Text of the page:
In the last few days of October 1969, thousands of North Vietnamese Army troops surrounded a small, dangerously isolated firebase defended by about 150 Special Forces–led Montagnard fighters and a handful of American artillerymen. For five days the NVA pummeled the football field–size firebase near the Cambodian border with mortars, artillery, recoilless rifles, rocket-propelled grenades and small-arms fire while periodically launching ground assaults against the beleaguered defenders. With two of Firebase Kate’s three artillery pieces knocked out early in the siege, the defenders would most certainly have been overrun without the vital air support provided by Army helicopter gunships and by Air Force fighter-bombers, gunships and a massive B-52 “Arc Light” saturation bombing mission that blasted the surrounding jungle with more than 300 500-pound and 750-pound bombs.
No less important to the defenders’ survival during the ordeal were the resupply and medevac helicopter missions, flown at great risk and under heavy enemy fire, bringing in ammunition and water and evacuating casualties. Finally, nearly out of ammunition and water and alerted by reports that the NVA was preparing an overpowering, all-out assault, the firebase commander, Special Forces Captain William Albracht, successfully led the remaining Montagnard and American defenders in a daring escape on foot through enemy lines on the night of November 1. The cost to Kate’s defenders for enduring the five-day firestorm was 15 of 27 American artillerymen wounded, one killed and one missing. About a third of the 156 Montagnard fighters led by Albracht (also wounded) were killed or wounded. Additionally, four helicopter crewmen were killed.
The obvious question that readers will want answered is: Do we really need two books on this combat action? Well, yes, we do. Abandoned in Hell, William Albracht’s first-person account of how, as a young captain in his first combat action, he led Firebase Kate’s defense is the most detailed, thorough and insightful presentation of the ordeal. That, of course, is quite understandable given Albracht’s personal involvement as the officer who made the command decisions and took the desperate actions required to defend the firebase.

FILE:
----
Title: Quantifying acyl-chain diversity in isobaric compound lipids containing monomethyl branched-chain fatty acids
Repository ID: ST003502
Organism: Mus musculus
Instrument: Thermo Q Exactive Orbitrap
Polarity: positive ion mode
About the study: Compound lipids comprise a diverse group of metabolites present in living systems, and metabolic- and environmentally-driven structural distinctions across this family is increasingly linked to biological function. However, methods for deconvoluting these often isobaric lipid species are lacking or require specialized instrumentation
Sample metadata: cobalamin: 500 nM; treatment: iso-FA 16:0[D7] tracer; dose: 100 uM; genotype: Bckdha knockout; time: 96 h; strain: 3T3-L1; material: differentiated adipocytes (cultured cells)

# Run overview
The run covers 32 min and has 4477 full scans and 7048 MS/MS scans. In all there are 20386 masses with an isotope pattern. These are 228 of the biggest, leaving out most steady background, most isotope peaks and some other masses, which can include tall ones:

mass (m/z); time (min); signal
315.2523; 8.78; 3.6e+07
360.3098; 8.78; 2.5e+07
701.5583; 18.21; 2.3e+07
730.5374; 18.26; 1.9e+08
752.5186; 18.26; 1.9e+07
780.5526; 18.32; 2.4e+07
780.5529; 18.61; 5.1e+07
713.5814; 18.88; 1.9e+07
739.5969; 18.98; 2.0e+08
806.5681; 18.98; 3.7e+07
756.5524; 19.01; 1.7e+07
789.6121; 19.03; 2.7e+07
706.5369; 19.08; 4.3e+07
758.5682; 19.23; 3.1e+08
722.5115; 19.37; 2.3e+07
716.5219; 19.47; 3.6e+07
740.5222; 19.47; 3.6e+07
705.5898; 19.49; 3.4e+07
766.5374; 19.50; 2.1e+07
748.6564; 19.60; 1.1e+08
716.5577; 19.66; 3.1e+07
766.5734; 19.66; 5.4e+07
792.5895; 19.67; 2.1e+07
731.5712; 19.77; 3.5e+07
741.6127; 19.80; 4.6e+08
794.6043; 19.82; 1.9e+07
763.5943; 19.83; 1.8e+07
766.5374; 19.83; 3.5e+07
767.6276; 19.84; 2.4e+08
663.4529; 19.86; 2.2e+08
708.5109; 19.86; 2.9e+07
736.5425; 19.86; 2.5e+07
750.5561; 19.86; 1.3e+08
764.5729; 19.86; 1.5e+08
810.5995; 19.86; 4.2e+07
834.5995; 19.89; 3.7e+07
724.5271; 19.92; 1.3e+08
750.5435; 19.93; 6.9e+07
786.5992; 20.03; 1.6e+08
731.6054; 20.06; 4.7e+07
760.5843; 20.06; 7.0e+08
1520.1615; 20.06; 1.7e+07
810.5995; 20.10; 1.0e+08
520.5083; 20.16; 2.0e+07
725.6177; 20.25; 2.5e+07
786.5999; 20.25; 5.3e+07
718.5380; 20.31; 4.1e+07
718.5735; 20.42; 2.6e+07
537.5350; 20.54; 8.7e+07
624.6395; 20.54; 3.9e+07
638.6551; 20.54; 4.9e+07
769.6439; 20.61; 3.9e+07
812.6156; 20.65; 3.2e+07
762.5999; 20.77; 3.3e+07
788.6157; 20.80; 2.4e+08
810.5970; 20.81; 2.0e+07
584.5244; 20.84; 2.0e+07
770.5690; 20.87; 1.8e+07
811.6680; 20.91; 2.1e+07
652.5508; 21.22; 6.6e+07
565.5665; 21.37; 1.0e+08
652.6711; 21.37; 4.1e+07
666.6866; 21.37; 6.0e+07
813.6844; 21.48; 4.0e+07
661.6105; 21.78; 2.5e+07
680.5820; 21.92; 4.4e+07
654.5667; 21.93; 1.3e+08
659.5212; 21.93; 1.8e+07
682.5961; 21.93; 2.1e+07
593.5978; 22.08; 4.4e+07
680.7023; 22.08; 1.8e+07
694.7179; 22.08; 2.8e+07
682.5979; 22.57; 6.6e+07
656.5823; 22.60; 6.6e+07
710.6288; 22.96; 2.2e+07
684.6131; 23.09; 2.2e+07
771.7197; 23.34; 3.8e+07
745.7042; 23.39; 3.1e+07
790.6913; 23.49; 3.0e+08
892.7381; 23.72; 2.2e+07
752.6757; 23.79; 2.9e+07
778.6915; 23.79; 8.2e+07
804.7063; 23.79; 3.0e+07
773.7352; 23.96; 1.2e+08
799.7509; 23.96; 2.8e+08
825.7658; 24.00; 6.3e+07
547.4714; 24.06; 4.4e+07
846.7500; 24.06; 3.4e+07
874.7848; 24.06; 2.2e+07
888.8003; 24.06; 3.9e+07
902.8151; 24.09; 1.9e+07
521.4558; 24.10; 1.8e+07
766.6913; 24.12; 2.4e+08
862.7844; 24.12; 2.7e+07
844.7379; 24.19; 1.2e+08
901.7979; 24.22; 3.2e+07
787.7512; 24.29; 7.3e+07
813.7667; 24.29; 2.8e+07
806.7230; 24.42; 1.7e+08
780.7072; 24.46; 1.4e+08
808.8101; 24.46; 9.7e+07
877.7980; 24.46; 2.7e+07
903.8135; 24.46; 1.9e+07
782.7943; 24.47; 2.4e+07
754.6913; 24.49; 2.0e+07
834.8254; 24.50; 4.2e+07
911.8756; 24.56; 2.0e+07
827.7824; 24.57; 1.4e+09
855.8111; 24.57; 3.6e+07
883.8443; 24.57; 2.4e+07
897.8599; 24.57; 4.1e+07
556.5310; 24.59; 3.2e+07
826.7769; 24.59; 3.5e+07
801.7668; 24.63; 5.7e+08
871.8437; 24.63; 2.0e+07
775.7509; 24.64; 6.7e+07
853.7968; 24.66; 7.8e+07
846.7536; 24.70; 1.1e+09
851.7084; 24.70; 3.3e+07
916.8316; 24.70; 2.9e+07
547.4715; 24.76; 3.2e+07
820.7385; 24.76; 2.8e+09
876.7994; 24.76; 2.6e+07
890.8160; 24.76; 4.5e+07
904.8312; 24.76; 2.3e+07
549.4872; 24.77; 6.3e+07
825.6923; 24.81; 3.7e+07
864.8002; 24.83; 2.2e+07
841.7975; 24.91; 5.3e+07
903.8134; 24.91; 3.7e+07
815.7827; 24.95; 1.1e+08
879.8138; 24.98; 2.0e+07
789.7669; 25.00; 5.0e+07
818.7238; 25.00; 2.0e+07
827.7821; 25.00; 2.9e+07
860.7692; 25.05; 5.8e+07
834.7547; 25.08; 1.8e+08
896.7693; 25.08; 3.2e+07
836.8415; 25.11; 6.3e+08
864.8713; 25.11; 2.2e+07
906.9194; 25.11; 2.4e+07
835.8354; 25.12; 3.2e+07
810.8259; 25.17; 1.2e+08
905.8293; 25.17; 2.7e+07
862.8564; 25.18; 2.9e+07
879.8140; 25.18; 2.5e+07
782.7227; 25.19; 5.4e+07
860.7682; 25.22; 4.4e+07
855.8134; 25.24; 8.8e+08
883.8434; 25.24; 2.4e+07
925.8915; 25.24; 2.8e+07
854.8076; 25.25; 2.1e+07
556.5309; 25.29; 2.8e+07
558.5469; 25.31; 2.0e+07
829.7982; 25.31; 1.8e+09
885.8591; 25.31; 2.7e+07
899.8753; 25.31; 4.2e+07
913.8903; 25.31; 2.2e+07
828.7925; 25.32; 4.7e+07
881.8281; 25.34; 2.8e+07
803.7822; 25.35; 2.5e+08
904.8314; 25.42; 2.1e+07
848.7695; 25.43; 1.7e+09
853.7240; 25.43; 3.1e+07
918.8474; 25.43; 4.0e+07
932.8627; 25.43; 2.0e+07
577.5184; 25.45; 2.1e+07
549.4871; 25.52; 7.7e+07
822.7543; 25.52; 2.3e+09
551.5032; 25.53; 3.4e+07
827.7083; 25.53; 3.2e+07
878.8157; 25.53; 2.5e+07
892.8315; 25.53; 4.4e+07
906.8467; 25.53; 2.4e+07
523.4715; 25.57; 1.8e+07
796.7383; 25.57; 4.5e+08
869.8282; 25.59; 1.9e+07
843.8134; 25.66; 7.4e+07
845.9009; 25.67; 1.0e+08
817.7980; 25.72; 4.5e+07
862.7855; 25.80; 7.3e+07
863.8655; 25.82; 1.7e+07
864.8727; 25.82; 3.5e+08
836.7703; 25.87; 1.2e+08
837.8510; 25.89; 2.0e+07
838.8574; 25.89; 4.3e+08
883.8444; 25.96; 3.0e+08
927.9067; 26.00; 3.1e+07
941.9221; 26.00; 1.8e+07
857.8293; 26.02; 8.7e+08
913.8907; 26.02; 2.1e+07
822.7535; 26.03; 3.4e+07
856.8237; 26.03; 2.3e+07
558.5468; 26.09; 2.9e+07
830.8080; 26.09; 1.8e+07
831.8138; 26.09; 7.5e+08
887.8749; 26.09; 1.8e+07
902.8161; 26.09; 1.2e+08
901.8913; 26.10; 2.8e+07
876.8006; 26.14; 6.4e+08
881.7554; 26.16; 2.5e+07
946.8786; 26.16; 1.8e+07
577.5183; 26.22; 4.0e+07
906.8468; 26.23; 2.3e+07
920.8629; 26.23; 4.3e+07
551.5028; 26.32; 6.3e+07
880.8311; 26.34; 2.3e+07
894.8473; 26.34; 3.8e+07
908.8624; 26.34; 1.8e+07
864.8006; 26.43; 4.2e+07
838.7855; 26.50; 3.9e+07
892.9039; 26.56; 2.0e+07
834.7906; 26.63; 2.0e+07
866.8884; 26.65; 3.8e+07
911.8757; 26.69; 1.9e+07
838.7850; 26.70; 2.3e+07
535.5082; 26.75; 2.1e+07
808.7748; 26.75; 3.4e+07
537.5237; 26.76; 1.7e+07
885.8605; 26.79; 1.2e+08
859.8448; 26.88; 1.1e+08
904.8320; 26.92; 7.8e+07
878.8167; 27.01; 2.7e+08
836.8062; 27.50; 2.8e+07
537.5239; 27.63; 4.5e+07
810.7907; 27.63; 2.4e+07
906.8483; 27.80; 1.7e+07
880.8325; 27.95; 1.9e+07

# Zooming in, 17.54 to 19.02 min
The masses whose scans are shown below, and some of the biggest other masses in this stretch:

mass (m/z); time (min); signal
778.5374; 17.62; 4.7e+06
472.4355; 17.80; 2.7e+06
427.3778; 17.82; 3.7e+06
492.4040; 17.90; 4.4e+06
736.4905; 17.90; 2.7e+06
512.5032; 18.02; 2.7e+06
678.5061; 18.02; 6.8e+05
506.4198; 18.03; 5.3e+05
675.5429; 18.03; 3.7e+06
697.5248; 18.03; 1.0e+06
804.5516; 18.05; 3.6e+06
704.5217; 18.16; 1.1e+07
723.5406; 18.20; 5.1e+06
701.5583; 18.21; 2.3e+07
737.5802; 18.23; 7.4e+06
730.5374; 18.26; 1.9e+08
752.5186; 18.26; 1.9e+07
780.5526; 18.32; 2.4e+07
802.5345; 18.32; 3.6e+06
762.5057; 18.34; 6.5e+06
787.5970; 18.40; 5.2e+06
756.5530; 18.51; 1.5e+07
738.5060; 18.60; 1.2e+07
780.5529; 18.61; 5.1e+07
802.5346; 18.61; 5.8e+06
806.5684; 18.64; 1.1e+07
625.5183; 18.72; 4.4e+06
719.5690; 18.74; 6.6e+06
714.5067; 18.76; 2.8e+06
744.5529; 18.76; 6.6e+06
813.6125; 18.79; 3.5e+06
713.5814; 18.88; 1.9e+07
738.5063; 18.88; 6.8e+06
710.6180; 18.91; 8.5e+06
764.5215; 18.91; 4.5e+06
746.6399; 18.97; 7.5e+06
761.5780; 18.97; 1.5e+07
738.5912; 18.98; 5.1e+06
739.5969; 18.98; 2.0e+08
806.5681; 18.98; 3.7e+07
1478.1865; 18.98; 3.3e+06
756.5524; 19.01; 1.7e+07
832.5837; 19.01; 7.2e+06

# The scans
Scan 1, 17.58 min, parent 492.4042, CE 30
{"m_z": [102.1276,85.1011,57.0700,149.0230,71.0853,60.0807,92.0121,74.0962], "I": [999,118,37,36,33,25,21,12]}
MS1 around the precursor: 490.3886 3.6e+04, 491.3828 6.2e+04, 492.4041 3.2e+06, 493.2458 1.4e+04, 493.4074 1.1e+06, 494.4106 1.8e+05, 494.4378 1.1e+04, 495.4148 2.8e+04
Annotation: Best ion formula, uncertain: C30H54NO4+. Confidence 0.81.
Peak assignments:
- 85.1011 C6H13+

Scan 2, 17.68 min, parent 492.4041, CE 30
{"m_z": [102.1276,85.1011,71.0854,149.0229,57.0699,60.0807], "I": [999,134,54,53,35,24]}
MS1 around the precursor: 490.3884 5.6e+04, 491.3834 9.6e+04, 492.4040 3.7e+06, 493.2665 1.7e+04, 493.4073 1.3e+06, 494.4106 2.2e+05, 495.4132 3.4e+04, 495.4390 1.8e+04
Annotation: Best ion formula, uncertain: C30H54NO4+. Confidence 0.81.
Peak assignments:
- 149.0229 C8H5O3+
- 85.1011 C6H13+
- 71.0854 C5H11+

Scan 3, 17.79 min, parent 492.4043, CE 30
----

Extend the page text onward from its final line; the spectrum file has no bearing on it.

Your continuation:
Indeed, Albracht not only describes what he did but is the only person able to tell us authoritatively and exactly why he did it. He shares with readers the emotions he felt while struggling to keep the tiny firebase’s defenses intact and functioning amid the hailstorm of NVA fire and periodic waves of enemy ground attacks that had to be repelled. Albracht’s personal account stands as one of the Vietnam War’s outstanding combat memoirs by an on-scene commander. Moreover, Abandoned in Hell features a superb foreword by Joseph L. Galloway, co-author of We Were Soldiers Once…and Young.
Yet The Siege of LZ Kate, by Arthur G. Sharp, an author of numerous nonfiction books and articles, is also a valuable addition to the histories of the war. Although one-third shorter than Abandoned in Hell and less detailed, it nonetheless is a solid account that covers all the action. Sharp’s book would be a good case study on a Vietnam War combat action for military service schools (provided instructors supplement it with appropriate maps; there are none in the book).
Also noteworthy, Sharp devotes more space than Albracht does to the two dozen American artillerymen defending Kate: the 105mm howitzer crewmen of 5th Battalion, 22nd Field Artillery, and the crews of the two 155mm howitzers of 1st Battalion, 92nd Field Artillery. Although American infantrymen—the grunts at the “sharp end” of the ground war—deservedly have more books written about them, those who spent their tours providing artillery fire support from Vietnam’s ubiquitous firebases will appreciate Sharp’s coverage of their vital service.
First published in Vietnam Magazine’s June 2016 issue.